The subject matter of the invention can also be described as a dental ceramic material which is in dispersible form, in particular in the form of a solution or suspension, as the filling of a discharge device of this type, in particular a spray can.

As has already been explained, the dental ceramic material is preferably a so-called dental opaque. For the particularly preferred features of the dental ceramic material, express reference may be made in this context to the statements given above.

The method according the invention for applying a dental ceramic material to a base, in particular the surface of a dental frame structure, is characterized in that this material is applied to the corresponding surface in dispersed form, in particular as a solution or suspension, with the aid of the abovementioned discharge device/spray can. This surface may if appropriate have been pretreated in the usual way, as is known to the person skilled in the art, for example by being blasted with ceramic particles.

In preferred embodiments of the method according to the invention, the dental ceramic material is discharged via a spray jet with a small discharge angle (aperture angle). These angles are preferably <20°, in particular between 5° and 20°.

EXAMPLE

A standard spray can which is known, for example, for the application of paints is filled with a mixture/suspension of a commercially available opaque (product IMAGINE REFLEX produced by the Applicant) in ethanol. This is done as follows.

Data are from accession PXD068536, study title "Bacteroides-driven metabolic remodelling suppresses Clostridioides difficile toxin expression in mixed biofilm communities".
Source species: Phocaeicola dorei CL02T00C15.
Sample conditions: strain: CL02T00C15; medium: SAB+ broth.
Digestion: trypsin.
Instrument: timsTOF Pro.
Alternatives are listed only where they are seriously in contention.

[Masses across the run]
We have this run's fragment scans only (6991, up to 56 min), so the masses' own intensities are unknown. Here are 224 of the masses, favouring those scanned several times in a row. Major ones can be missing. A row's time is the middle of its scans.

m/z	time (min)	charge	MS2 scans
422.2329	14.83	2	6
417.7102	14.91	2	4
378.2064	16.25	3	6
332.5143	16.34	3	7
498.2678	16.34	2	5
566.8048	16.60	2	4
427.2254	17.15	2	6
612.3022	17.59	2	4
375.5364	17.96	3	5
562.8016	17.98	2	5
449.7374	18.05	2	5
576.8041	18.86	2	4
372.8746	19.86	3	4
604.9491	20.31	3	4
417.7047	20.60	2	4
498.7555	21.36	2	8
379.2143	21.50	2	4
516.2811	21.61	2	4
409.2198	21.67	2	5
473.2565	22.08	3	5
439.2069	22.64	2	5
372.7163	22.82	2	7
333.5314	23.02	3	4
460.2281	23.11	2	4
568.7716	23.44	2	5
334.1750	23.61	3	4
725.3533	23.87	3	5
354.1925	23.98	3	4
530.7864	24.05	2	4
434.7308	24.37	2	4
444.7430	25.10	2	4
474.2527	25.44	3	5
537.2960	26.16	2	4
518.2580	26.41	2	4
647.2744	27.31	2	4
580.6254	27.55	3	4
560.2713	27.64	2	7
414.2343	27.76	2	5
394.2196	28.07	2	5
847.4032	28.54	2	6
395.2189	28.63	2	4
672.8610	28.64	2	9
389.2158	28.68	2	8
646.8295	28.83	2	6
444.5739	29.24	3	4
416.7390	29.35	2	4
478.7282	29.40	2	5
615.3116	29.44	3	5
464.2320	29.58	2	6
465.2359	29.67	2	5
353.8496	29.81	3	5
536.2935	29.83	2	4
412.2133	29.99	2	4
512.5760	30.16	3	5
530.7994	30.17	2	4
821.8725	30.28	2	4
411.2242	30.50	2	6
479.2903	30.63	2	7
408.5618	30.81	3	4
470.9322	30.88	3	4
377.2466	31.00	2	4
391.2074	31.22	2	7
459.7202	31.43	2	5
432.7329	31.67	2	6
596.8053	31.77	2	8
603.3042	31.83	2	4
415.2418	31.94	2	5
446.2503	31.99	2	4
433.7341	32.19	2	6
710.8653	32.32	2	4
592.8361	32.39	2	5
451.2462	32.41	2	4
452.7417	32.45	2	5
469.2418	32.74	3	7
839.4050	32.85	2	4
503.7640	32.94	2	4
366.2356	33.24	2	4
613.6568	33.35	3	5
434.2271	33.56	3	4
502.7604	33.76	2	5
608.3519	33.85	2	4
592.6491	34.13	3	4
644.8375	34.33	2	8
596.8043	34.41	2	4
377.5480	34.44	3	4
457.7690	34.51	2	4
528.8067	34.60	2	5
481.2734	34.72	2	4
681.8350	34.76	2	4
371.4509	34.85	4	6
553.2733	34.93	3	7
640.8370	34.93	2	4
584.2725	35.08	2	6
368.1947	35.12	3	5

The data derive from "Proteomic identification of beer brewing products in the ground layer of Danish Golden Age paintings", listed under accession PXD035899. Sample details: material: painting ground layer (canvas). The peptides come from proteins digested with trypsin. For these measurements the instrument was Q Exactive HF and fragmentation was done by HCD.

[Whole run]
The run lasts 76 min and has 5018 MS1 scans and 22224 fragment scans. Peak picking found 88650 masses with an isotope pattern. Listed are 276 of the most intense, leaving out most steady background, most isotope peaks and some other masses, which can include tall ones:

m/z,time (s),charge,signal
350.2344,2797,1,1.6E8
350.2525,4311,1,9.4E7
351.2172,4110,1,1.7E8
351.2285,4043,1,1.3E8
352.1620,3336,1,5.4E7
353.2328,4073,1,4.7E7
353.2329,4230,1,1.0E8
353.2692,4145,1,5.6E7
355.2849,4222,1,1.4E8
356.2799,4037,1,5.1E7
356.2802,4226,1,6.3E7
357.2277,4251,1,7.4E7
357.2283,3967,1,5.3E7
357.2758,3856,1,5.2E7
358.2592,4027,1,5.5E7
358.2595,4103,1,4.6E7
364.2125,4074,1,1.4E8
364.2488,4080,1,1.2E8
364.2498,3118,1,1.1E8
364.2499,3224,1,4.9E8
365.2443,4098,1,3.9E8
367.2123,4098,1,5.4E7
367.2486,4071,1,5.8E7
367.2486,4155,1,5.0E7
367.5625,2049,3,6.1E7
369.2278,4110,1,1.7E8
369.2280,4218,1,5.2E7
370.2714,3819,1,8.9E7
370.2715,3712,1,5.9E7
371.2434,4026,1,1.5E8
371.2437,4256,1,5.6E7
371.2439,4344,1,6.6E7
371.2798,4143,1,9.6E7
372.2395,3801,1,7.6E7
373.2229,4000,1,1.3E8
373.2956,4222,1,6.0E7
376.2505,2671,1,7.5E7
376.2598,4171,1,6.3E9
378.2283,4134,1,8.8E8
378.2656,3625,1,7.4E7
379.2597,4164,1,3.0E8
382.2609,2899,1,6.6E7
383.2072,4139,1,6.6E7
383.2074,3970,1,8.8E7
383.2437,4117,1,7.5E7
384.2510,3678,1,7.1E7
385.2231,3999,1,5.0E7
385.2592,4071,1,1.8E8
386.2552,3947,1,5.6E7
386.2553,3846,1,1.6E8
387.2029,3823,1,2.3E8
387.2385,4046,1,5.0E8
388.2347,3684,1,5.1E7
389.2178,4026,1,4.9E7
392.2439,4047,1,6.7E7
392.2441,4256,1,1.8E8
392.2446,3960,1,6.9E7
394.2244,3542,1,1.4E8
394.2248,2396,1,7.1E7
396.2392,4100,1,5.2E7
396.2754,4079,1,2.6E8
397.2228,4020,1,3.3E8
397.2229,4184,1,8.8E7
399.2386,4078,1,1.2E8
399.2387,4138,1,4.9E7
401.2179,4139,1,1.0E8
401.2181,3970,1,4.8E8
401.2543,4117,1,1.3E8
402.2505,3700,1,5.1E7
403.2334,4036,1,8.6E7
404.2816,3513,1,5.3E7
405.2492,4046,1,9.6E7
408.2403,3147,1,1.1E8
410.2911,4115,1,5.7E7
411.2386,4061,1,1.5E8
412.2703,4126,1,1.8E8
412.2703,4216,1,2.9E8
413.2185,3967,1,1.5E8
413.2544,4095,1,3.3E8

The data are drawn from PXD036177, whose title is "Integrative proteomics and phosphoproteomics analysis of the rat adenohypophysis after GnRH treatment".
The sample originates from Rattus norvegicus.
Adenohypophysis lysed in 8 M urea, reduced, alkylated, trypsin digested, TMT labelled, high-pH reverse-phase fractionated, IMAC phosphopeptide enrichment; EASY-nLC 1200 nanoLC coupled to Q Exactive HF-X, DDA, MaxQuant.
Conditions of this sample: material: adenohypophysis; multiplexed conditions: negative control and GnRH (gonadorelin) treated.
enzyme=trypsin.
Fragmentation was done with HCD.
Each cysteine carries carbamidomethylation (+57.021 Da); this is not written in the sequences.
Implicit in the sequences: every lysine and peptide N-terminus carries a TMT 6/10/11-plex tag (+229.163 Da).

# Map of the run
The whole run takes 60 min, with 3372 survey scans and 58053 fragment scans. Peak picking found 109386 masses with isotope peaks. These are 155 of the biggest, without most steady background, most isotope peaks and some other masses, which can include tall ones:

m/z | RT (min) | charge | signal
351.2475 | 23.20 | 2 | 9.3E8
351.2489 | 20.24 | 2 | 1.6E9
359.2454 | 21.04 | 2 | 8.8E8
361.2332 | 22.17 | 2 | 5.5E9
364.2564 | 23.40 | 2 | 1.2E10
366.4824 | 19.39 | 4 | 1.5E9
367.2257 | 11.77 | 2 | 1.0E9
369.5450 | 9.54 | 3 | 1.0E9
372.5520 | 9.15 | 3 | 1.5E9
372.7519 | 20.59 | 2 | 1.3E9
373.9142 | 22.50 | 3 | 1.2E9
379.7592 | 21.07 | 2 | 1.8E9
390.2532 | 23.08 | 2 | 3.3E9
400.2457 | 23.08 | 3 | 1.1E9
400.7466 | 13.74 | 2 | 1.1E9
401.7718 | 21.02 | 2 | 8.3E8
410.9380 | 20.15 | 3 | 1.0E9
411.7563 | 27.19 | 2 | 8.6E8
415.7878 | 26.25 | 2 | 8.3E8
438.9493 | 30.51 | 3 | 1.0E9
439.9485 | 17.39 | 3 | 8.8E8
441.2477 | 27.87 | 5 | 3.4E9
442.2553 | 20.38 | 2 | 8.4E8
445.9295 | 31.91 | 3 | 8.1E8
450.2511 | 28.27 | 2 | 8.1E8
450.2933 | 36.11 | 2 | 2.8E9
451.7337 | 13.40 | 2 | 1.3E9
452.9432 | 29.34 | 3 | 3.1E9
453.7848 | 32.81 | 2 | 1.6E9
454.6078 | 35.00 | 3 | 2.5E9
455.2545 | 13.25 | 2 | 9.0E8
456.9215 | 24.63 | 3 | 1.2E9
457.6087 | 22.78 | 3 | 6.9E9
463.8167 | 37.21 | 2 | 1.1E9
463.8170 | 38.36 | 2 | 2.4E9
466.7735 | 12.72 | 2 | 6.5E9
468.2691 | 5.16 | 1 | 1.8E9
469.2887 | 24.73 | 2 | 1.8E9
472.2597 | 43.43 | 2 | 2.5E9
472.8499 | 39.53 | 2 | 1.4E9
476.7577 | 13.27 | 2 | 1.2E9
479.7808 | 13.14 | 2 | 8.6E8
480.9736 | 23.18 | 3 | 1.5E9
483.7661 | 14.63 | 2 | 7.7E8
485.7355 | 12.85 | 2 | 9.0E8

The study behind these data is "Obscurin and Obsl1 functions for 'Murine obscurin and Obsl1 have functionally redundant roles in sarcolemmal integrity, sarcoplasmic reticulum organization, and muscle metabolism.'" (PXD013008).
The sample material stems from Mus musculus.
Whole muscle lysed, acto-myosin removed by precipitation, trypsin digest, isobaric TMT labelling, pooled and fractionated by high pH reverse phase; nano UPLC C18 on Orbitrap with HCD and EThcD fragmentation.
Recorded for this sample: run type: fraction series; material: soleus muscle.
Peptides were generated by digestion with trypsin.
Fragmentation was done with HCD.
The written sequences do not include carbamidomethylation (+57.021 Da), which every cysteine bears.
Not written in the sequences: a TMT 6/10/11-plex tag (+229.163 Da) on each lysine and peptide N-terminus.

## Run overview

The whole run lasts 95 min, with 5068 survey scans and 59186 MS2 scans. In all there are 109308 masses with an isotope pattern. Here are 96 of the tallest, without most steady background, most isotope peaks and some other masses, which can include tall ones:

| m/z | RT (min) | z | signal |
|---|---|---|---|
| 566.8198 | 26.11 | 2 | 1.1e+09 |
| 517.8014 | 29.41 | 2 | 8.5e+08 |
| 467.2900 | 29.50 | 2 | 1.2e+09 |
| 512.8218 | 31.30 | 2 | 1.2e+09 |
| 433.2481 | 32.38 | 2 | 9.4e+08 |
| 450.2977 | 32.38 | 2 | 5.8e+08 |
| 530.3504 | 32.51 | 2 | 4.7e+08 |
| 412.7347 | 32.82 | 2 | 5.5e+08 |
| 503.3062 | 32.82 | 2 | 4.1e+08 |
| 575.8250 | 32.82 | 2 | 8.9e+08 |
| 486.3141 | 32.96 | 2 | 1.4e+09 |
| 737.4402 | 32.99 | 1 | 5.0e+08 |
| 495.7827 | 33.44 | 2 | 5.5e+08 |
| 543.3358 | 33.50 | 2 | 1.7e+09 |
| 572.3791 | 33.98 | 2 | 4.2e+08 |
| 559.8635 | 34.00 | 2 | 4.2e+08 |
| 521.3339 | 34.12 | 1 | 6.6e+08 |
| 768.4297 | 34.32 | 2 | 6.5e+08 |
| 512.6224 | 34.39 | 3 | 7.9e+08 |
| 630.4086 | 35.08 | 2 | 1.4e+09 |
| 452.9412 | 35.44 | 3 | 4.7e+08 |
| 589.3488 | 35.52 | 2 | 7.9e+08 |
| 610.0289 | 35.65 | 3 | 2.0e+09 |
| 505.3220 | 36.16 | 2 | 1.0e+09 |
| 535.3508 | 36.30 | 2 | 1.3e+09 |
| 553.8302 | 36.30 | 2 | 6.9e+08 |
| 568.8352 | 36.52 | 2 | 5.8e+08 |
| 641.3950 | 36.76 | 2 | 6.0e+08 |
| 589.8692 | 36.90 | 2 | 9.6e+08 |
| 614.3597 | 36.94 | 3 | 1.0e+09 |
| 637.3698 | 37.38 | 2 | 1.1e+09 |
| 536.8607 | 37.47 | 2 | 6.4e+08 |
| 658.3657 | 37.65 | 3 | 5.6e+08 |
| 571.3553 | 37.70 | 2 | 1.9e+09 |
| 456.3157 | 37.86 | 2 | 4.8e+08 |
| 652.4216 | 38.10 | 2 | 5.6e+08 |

56% by weight of the opaque (a cloudy silicate glass ceramic) is mixed with 44% by weight of ethanol to form a paste. 40.5 g (corresponds to 30 ml) of this paste are introduced into the container of a commercially available spray can, and this container is closed off in the usual way by the fitting of a spray head. Then, 11.5 g of a propane-butane propellant gas mixture (corresponds to approx. 20 ml) are introduced into the spray can through the spray head so that a pressure is built up (2.7 bar). This corresponds to a paste: propellant gas volumetric ratio of 3:2.

After the spray can has been shaken prior to use, the surface of a dental metal frame which has been produced using standard process steps is sprayed from a distance of approx. 2 to approx. 3 cm. The very fine discharge with a discharge angle of approx. 5° to 10° results in a thin opaque layer (layer thickness approx. 100 μm) with even coverage on the frame. The immediate evaporation of the propellant gas and of the solvent immediately results in a dry, securely bonded and durable layer. The pre-drying of an applied opaque which has hitherto been required prior to the actual firing operation in a ceramic kiln is substantially eliminated. The opaque layer obtained fulfills all the requirements which are usually imposed on such layers by a dental technician.